Is the film funny? Like I said, the dialogue is so weird and monotone that you can’t help but find some humor in it. But this all depends on your sense of humor or mood. It took me two viewings to appreciate the absurdity of the movie. Is it entertaining? This is where I draw the line. It looks and feels like a terribly made movie. I said earlier that it feels like it was made by an outer space alien and that’s how it feels. People talk like idiots and have the most boring and inane conversations of all time. It’s not easy watching a movie (a two hour one at that) where every single person is socially awkward. So much that nothing of substance is spoken in the whole movie. It takes a lot of mental stamina to be able to sit through the whole thing and liking it to boot. There’s also narration that in some cases, repeats what was just literally shown on screen or repeats what was said by the characters, that you think it was made for the visually-impaired. I’m not joking. There’s also a lot of unnecessary slow-motion and a very grating musical score that again, the more you watch it and if by some miracle, you appreciate the quirkiness of this film, will eventually begin to be funny. But is this entertaining? I’d have to say no. I’m not going to lie, this film makes it tough to be an important and serious film. The film is interesting enough to check out though. I’ll give it that. 


Overall: I’m not sure where in film history this film will fall in terms of its cultural or artistic merit. Will it get a Criterion Collection DVD? Perhaps. Will it make the national registry? Who the fuck knows? Will it be analyzed, dissected and discussed countless times in countless film theory classes in countless college campuses? Surely. That’s as best as a positive review I can give such a movie. Remember I had to watch it twice and I’m sure with repeat viewings I will actually appreciate its quirkiness and absurd nature. If you read the quotes on imdb for instance, even out of context, they happen to be hilarious. I’m still not sure if that’s intentional or not. And that’s one of my problems with this movie. On one hand it tries hard to be profound and self-important but on the other hand it has Colin Farrell matter-of-factly say: “I was masturbating behind those trees over there.”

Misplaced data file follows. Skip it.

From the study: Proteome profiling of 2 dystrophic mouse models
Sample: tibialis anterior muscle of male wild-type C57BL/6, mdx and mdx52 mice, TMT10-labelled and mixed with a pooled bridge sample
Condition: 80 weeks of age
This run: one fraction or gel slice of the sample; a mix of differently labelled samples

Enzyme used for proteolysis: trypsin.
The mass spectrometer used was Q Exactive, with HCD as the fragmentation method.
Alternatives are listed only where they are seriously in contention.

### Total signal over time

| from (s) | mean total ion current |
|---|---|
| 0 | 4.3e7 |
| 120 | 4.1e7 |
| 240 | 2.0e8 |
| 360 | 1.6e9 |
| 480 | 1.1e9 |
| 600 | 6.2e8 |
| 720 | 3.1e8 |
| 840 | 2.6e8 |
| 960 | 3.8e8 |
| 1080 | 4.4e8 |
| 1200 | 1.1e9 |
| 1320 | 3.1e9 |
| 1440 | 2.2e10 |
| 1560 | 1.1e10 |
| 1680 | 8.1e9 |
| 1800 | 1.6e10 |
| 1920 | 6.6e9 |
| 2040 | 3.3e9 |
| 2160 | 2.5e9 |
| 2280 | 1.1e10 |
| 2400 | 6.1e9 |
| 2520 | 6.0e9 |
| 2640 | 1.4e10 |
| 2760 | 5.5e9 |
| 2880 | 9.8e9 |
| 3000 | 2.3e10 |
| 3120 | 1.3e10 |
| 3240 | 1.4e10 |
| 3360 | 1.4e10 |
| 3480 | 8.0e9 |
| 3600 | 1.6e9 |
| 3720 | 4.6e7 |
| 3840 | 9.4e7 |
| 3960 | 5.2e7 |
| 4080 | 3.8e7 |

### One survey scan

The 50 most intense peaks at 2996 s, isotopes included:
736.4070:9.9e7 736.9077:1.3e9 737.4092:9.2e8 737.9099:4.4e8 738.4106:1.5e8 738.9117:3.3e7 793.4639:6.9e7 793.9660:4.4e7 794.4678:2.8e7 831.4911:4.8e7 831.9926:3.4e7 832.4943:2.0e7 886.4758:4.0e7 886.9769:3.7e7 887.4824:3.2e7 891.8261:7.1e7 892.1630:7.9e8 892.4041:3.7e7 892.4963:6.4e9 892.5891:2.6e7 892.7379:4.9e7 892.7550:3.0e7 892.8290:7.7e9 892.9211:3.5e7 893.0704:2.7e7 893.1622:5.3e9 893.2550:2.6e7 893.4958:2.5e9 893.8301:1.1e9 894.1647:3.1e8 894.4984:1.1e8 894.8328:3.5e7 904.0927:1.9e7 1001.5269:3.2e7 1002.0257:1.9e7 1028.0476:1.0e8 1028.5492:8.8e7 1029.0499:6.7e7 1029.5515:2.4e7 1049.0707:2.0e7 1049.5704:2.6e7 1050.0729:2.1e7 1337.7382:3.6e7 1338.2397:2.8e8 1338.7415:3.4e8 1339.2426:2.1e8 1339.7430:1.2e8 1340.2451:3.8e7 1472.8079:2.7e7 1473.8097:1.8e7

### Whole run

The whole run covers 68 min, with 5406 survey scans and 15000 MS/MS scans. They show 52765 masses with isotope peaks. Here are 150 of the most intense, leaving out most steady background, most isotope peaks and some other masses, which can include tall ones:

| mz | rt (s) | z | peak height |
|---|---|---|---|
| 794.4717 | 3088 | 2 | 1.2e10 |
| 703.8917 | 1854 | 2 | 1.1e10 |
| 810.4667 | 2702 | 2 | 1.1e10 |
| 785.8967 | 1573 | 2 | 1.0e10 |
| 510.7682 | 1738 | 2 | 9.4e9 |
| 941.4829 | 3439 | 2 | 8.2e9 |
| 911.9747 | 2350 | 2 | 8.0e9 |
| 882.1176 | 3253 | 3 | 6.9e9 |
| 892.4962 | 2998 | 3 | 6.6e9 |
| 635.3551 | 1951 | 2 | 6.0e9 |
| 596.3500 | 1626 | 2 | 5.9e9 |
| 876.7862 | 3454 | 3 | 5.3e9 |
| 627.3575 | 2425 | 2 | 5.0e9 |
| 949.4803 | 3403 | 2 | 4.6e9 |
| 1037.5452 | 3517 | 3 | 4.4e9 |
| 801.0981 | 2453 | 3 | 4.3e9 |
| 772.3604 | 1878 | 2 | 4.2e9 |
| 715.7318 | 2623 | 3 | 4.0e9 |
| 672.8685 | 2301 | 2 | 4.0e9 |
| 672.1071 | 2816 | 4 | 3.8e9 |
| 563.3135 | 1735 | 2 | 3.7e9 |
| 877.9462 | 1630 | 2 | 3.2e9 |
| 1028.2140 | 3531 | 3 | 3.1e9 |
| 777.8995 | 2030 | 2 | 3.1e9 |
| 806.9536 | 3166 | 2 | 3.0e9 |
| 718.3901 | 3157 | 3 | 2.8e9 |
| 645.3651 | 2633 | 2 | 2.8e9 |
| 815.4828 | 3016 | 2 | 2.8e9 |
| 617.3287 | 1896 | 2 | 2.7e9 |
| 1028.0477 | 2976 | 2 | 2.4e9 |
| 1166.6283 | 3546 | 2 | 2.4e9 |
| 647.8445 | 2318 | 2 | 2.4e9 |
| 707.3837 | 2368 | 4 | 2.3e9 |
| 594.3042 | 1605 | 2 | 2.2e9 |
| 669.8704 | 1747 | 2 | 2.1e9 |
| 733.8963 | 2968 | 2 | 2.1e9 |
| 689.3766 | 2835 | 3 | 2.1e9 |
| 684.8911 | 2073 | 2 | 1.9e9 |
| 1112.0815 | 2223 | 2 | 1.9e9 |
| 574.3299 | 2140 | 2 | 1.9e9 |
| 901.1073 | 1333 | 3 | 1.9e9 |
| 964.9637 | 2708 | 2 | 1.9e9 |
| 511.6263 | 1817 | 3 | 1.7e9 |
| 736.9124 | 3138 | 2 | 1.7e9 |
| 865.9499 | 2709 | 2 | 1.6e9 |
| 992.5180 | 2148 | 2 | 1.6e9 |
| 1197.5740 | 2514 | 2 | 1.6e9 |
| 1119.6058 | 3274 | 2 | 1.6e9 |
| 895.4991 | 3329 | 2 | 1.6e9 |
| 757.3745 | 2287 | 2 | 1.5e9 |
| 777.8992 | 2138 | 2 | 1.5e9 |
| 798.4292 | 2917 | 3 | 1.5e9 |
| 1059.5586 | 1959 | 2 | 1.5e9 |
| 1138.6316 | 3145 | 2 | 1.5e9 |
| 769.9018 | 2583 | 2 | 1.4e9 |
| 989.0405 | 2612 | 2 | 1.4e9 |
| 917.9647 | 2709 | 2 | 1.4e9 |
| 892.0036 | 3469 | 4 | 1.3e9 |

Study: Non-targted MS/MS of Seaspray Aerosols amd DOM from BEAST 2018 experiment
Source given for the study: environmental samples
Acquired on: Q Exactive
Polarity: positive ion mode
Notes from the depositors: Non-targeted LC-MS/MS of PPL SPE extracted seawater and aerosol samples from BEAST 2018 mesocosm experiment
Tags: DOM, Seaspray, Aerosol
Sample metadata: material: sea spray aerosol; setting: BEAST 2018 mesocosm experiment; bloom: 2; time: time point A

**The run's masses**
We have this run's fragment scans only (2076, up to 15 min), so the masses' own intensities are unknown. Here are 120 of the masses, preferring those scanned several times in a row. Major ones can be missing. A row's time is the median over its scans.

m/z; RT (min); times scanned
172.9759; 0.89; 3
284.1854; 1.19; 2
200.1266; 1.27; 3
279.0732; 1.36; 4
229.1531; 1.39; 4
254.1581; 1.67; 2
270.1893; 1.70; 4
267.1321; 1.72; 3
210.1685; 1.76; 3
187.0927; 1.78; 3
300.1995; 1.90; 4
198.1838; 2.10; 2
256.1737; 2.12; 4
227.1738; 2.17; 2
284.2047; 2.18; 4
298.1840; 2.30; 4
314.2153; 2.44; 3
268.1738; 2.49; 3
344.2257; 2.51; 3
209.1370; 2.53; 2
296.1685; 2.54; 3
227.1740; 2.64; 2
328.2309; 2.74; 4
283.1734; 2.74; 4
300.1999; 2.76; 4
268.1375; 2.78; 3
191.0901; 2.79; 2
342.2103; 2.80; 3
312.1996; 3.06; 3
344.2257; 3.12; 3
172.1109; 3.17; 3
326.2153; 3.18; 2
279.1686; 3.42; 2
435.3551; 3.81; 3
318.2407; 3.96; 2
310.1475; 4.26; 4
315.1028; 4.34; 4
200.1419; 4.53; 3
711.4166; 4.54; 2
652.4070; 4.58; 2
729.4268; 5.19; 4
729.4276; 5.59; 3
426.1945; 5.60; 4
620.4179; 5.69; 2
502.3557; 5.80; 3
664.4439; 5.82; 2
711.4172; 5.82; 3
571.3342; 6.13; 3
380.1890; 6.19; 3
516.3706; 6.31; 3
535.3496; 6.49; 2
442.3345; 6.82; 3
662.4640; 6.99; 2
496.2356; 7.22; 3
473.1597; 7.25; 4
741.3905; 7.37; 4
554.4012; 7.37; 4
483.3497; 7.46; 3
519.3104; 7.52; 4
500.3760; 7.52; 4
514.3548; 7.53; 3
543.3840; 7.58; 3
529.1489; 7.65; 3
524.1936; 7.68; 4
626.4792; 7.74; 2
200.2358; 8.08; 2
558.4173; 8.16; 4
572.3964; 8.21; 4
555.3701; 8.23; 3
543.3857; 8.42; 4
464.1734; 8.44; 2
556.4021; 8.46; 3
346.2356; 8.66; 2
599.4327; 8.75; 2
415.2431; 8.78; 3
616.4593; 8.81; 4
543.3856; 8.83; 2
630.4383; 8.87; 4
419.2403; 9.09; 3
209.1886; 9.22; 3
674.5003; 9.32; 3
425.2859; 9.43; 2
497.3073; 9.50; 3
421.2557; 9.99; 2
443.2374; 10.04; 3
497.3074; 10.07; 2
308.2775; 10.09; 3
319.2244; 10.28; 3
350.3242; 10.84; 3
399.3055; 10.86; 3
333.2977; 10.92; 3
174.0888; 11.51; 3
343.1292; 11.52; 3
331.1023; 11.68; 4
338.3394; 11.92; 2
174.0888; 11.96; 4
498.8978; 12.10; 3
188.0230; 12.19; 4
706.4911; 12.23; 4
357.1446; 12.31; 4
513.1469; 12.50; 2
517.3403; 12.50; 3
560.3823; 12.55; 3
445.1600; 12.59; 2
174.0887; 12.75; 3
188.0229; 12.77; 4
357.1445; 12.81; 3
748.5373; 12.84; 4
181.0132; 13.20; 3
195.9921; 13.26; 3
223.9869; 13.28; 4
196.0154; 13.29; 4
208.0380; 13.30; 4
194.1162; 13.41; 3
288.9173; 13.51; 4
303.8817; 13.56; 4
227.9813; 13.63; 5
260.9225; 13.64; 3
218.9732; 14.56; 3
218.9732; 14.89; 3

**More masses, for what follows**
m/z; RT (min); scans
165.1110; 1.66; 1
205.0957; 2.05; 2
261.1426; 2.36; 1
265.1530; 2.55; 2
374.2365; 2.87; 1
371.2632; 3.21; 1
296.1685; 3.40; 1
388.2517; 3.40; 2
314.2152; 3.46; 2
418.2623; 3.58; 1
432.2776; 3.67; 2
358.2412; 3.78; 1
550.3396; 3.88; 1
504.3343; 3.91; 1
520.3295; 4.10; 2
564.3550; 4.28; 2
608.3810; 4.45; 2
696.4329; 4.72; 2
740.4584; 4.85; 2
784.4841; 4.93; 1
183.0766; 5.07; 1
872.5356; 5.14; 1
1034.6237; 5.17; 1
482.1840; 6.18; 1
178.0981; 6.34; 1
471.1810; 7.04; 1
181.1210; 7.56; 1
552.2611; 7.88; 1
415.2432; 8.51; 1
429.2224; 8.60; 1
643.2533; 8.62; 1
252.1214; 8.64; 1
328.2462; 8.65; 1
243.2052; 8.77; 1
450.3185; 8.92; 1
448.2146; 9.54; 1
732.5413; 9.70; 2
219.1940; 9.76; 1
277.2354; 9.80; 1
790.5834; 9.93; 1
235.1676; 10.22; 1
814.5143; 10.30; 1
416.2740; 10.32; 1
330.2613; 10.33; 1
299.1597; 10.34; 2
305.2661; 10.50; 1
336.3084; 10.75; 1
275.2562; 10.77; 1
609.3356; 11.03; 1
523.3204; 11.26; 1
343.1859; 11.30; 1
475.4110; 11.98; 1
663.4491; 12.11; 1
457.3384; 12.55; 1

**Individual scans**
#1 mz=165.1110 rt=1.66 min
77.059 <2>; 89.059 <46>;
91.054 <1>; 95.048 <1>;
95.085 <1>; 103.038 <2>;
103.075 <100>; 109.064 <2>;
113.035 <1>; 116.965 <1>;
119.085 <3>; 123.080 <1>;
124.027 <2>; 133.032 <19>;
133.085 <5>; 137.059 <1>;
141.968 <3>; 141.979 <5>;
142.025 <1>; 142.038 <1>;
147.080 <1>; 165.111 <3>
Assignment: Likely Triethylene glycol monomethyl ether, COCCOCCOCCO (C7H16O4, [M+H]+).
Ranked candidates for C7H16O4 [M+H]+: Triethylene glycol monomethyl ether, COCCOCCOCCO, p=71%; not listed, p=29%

Score: 6 Toasted Fingers Because of Masturbation (out of 10)